The reality was different. “Morale among Japanese soldiers during the siege of Port Arthur was low,” says Sandra Wilson in 1999’s “Russo-Japanese War in Cultural Perspective, 1904-05.” “Some soldiers had actually to be forced on to the battlefield.”
Japan’s victory over Russia, the triumph of an Eastern nation over a Western power, sparked nationalist movements in Asian territories under foreign domination. Chinese students, inspired by the Japanese victory and angered by American discrimination against Chinese immigrants, organized an anti-U.S. boycott in 1905. This, suggests the historian Warren I. Cohen, in 2000’s “East Asia at the Center,” was “arguably the first sustained nationalist movement in Chinese history.”
Over the following decades, the Chinese nationalist movement gained momentum under Sun Yat-sen and Chiang Kai-shek. Among the nationalists’ goals was the liberation of Manchuria from Japanese control. But by 1930, when Japan was suffering from the effects of the Great Depression, Manchuria’s value as a “lifeline” soared.
Japan’s Kwantung Army, guardian of the Southern Manchurian Railway, could no longer tolerate what it regarded as a spineless foreign policy that denied Japan parity with the great Western powers. Its response to Chinese nationalism was to bomb the railway near Mukden on Sept. 18, 1931, and blame the Chinese. The army then used the incident as a pretext to conquer Manchuria. “The age of Japanese militarism had dawned,” says Cohen. The so-called Manchurian Incident led to the army’s establishing the puppet state of Manchukuo there in February 1932.
A mob had attacked the U.S. Embassy during the rioting sparked by the anti-treaty rally in Hibiya Park in 1905. This unprecedented act of violence proved to be an omen of a changing U.S.-Japanese relationship.
In 1906, the U.S. Navy began drawing up contingency plans for war with Japan. By 1907, Japanese naval strategists, according to Cohen, were representing the United States as a possible enemy. Points of friction were American mistreatment of Japanese immigrants and the two countries’ competition for Chinese markets. U.S. plans to dilute Japanese influence in Manchuria further intensified Japanese fear of America. The U.S. and Japan were the ascendant naval powers in the Pacific: A collision was perhaps inevitable.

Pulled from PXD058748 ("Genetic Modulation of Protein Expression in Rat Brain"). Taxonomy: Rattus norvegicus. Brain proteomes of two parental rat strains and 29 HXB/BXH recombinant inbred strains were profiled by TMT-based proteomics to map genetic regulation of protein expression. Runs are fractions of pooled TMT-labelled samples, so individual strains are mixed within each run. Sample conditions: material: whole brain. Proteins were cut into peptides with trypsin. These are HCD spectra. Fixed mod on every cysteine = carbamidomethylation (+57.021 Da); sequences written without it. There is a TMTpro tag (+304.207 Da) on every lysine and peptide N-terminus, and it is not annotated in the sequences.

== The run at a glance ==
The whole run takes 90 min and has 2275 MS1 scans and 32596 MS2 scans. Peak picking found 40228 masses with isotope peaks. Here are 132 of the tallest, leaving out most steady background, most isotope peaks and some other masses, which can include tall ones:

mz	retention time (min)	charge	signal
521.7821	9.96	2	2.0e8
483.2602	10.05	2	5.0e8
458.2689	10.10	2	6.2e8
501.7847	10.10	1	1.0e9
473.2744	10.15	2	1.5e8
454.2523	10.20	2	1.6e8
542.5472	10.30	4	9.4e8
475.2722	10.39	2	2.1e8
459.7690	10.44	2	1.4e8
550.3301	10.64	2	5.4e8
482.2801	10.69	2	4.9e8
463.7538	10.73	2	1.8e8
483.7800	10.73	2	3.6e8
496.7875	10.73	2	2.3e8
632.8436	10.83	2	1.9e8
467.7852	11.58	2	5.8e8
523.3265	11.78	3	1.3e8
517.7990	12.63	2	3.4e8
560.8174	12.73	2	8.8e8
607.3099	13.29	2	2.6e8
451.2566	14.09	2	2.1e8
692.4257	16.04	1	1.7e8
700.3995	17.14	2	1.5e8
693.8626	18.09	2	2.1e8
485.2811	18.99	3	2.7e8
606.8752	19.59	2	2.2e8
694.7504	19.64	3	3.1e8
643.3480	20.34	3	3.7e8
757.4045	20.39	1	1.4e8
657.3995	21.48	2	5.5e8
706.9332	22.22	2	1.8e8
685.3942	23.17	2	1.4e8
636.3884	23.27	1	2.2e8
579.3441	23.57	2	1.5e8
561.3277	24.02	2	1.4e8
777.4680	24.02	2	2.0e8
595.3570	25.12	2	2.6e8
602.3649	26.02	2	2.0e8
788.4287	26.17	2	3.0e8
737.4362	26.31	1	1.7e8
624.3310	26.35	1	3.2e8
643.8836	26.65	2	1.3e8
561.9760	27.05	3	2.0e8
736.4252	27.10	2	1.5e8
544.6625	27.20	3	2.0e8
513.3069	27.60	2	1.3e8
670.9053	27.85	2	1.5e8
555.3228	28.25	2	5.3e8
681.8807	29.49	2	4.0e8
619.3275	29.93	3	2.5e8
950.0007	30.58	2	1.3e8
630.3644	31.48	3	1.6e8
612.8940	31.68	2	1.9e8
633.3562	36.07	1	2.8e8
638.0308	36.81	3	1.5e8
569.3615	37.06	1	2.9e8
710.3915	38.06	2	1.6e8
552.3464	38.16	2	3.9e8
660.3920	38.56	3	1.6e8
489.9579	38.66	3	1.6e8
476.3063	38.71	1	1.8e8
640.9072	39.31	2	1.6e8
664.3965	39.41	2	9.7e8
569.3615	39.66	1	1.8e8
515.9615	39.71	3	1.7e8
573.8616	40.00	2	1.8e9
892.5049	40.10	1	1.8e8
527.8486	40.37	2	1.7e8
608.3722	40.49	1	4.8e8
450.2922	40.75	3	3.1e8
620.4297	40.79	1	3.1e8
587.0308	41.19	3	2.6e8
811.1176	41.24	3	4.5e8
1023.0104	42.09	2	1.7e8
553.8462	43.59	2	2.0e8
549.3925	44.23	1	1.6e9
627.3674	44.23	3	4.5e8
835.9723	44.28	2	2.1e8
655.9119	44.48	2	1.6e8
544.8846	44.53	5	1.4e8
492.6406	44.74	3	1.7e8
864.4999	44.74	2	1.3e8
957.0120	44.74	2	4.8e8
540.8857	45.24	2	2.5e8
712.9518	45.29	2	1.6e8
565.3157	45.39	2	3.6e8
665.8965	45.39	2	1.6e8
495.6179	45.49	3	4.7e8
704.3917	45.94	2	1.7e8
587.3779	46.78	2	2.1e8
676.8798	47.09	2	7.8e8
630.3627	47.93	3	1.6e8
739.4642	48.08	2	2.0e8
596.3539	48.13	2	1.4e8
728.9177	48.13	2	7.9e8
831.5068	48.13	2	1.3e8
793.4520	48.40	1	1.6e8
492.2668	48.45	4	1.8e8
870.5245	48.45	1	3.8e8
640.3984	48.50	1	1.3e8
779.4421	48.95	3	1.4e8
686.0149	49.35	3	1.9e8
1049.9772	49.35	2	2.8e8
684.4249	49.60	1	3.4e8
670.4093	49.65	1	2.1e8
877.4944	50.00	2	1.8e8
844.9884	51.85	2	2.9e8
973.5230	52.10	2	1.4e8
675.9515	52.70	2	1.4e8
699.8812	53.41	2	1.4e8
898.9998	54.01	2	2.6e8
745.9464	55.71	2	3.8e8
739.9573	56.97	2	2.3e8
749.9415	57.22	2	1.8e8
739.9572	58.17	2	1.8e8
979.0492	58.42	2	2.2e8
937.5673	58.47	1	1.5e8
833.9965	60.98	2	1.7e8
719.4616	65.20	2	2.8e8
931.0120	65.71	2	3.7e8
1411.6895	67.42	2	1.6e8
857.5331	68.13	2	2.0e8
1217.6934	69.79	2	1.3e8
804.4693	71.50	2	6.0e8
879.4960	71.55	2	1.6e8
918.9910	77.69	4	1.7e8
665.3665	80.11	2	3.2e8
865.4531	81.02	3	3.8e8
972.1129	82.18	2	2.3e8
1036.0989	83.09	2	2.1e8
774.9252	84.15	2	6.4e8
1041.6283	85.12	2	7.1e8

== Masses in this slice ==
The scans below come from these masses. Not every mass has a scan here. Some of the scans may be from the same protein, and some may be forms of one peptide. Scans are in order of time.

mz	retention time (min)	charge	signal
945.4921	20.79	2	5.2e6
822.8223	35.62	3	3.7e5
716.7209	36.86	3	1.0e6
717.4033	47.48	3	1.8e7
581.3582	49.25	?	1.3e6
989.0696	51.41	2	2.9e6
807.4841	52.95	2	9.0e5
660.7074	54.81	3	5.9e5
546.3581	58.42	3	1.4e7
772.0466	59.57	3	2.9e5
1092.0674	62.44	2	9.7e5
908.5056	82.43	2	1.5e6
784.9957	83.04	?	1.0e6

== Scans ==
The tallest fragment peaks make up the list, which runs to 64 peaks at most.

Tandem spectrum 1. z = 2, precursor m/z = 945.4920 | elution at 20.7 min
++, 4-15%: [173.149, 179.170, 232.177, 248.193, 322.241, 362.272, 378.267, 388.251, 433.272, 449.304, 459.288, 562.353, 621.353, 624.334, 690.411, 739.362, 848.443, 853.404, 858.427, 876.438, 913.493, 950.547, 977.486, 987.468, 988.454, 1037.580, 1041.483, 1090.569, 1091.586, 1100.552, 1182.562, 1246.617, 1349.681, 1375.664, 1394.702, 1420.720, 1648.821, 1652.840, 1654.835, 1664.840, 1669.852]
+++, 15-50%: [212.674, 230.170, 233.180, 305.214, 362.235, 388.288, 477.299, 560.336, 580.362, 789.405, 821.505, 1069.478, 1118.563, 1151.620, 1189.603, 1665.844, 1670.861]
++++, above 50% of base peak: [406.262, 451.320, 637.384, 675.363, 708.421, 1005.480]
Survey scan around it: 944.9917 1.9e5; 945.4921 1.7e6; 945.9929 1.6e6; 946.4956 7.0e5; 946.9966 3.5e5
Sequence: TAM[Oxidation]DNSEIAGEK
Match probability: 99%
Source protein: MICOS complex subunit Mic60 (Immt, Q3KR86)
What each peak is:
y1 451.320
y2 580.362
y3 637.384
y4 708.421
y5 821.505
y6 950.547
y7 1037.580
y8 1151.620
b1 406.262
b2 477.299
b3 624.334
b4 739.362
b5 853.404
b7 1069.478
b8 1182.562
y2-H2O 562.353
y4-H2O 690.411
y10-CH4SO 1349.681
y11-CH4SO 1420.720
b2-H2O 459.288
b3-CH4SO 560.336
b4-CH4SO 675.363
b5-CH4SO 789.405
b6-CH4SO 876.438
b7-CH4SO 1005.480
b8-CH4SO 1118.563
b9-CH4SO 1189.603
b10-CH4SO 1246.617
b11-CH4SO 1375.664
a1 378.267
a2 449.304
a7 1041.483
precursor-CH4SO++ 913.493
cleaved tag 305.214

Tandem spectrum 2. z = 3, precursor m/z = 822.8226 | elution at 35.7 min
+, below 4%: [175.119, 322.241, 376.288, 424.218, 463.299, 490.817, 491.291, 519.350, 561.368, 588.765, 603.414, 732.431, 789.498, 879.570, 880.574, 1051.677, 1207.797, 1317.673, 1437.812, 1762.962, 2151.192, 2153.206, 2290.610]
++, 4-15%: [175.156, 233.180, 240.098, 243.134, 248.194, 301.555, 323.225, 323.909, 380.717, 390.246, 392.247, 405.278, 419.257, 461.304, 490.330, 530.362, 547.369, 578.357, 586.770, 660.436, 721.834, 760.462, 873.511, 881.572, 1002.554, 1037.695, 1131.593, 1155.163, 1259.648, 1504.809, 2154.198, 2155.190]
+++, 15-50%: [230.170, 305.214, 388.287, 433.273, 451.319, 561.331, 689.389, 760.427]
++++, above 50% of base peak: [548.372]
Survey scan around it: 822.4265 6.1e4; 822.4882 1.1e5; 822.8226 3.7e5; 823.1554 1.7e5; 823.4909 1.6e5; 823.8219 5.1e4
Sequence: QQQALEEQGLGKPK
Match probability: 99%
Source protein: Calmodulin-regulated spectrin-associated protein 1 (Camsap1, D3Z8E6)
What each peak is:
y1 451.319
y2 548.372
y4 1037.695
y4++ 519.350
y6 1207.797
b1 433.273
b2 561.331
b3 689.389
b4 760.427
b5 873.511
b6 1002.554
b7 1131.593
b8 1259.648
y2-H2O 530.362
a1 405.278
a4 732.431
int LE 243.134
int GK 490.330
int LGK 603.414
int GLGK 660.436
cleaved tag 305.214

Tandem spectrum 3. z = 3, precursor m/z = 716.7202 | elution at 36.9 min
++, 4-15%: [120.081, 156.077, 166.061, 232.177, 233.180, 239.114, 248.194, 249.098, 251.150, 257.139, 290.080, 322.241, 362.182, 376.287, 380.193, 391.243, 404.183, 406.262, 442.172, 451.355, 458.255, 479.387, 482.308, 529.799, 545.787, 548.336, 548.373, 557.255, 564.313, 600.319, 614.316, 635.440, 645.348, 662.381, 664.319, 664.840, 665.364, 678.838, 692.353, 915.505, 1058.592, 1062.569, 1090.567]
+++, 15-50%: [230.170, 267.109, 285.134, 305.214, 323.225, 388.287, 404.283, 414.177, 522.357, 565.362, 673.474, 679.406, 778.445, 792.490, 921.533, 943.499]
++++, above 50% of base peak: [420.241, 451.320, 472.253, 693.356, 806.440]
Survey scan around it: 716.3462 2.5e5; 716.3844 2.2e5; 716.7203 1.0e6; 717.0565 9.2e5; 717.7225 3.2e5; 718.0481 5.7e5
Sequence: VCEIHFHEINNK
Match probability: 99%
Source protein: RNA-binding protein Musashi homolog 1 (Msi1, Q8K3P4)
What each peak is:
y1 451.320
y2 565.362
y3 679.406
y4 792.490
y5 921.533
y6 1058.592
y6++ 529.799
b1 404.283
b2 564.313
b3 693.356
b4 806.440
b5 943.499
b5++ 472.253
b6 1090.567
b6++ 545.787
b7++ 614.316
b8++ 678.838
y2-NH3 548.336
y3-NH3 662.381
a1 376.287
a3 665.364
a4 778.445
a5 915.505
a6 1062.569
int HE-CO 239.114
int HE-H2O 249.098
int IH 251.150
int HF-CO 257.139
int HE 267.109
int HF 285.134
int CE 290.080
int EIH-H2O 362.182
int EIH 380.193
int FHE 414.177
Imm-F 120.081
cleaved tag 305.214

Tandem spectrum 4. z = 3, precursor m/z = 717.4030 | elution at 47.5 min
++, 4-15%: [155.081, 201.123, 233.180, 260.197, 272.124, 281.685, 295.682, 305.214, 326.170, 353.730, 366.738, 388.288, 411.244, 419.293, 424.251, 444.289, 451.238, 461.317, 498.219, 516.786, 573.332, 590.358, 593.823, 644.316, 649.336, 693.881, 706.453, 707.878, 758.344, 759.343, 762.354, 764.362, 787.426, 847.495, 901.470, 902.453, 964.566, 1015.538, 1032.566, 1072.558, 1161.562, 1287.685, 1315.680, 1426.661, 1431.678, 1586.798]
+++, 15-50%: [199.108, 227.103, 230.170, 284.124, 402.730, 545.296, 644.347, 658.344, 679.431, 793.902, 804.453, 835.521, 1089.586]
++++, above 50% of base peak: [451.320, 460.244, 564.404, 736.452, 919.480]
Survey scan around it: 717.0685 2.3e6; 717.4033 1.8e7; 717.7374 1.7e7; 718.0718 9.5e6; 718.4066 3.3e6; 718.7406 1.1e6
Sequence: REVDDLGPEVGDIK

It took another three decades for the decisive act to occur, however, and when it came, the aggressor was Japan. Believing its oil lifeline to be at risk, Japan struck at Pearl Harbor on Dec. 7, 1941. Vice Adm. Nagumo, commander of the task force steaming toward Oahu, Hawaii, hoisted the “DG” signal flag on the mast of his flagship, which he had let it be known among his fleet meant exactly the same as Admiral Togo’s “Z” signal, flown from the Mikasa’s mast 36 years earlier: “The fate of the Empire depends on this battle. Let every man do his utmost.”
The Pearl Harbor attack was a brilliant tactic, but part of a strategy based on the belief that a spirit as firm as iron and as beautiful as cherry blossoms could overcome the materially wealthy United States. That strategy was flawed, and Japan’s total defeat would follow.
Following World War II, the Mikasa — preserved as a memorial in 1926 — was pillaged by local Japanese, stripped down in accordance with Japan’s demilitarization, and forgotten. It was restored, with the cooperation of the U.S. Navy, and reopened to the public on May 27, 1961, the 56th anniversary of the Battle of Tsushima.
Although the Mikasa memorializes Japanese heroism and victory, to the student of history it helps explain why a U.S. Navy battle group is deployed in nearby Japanese waters.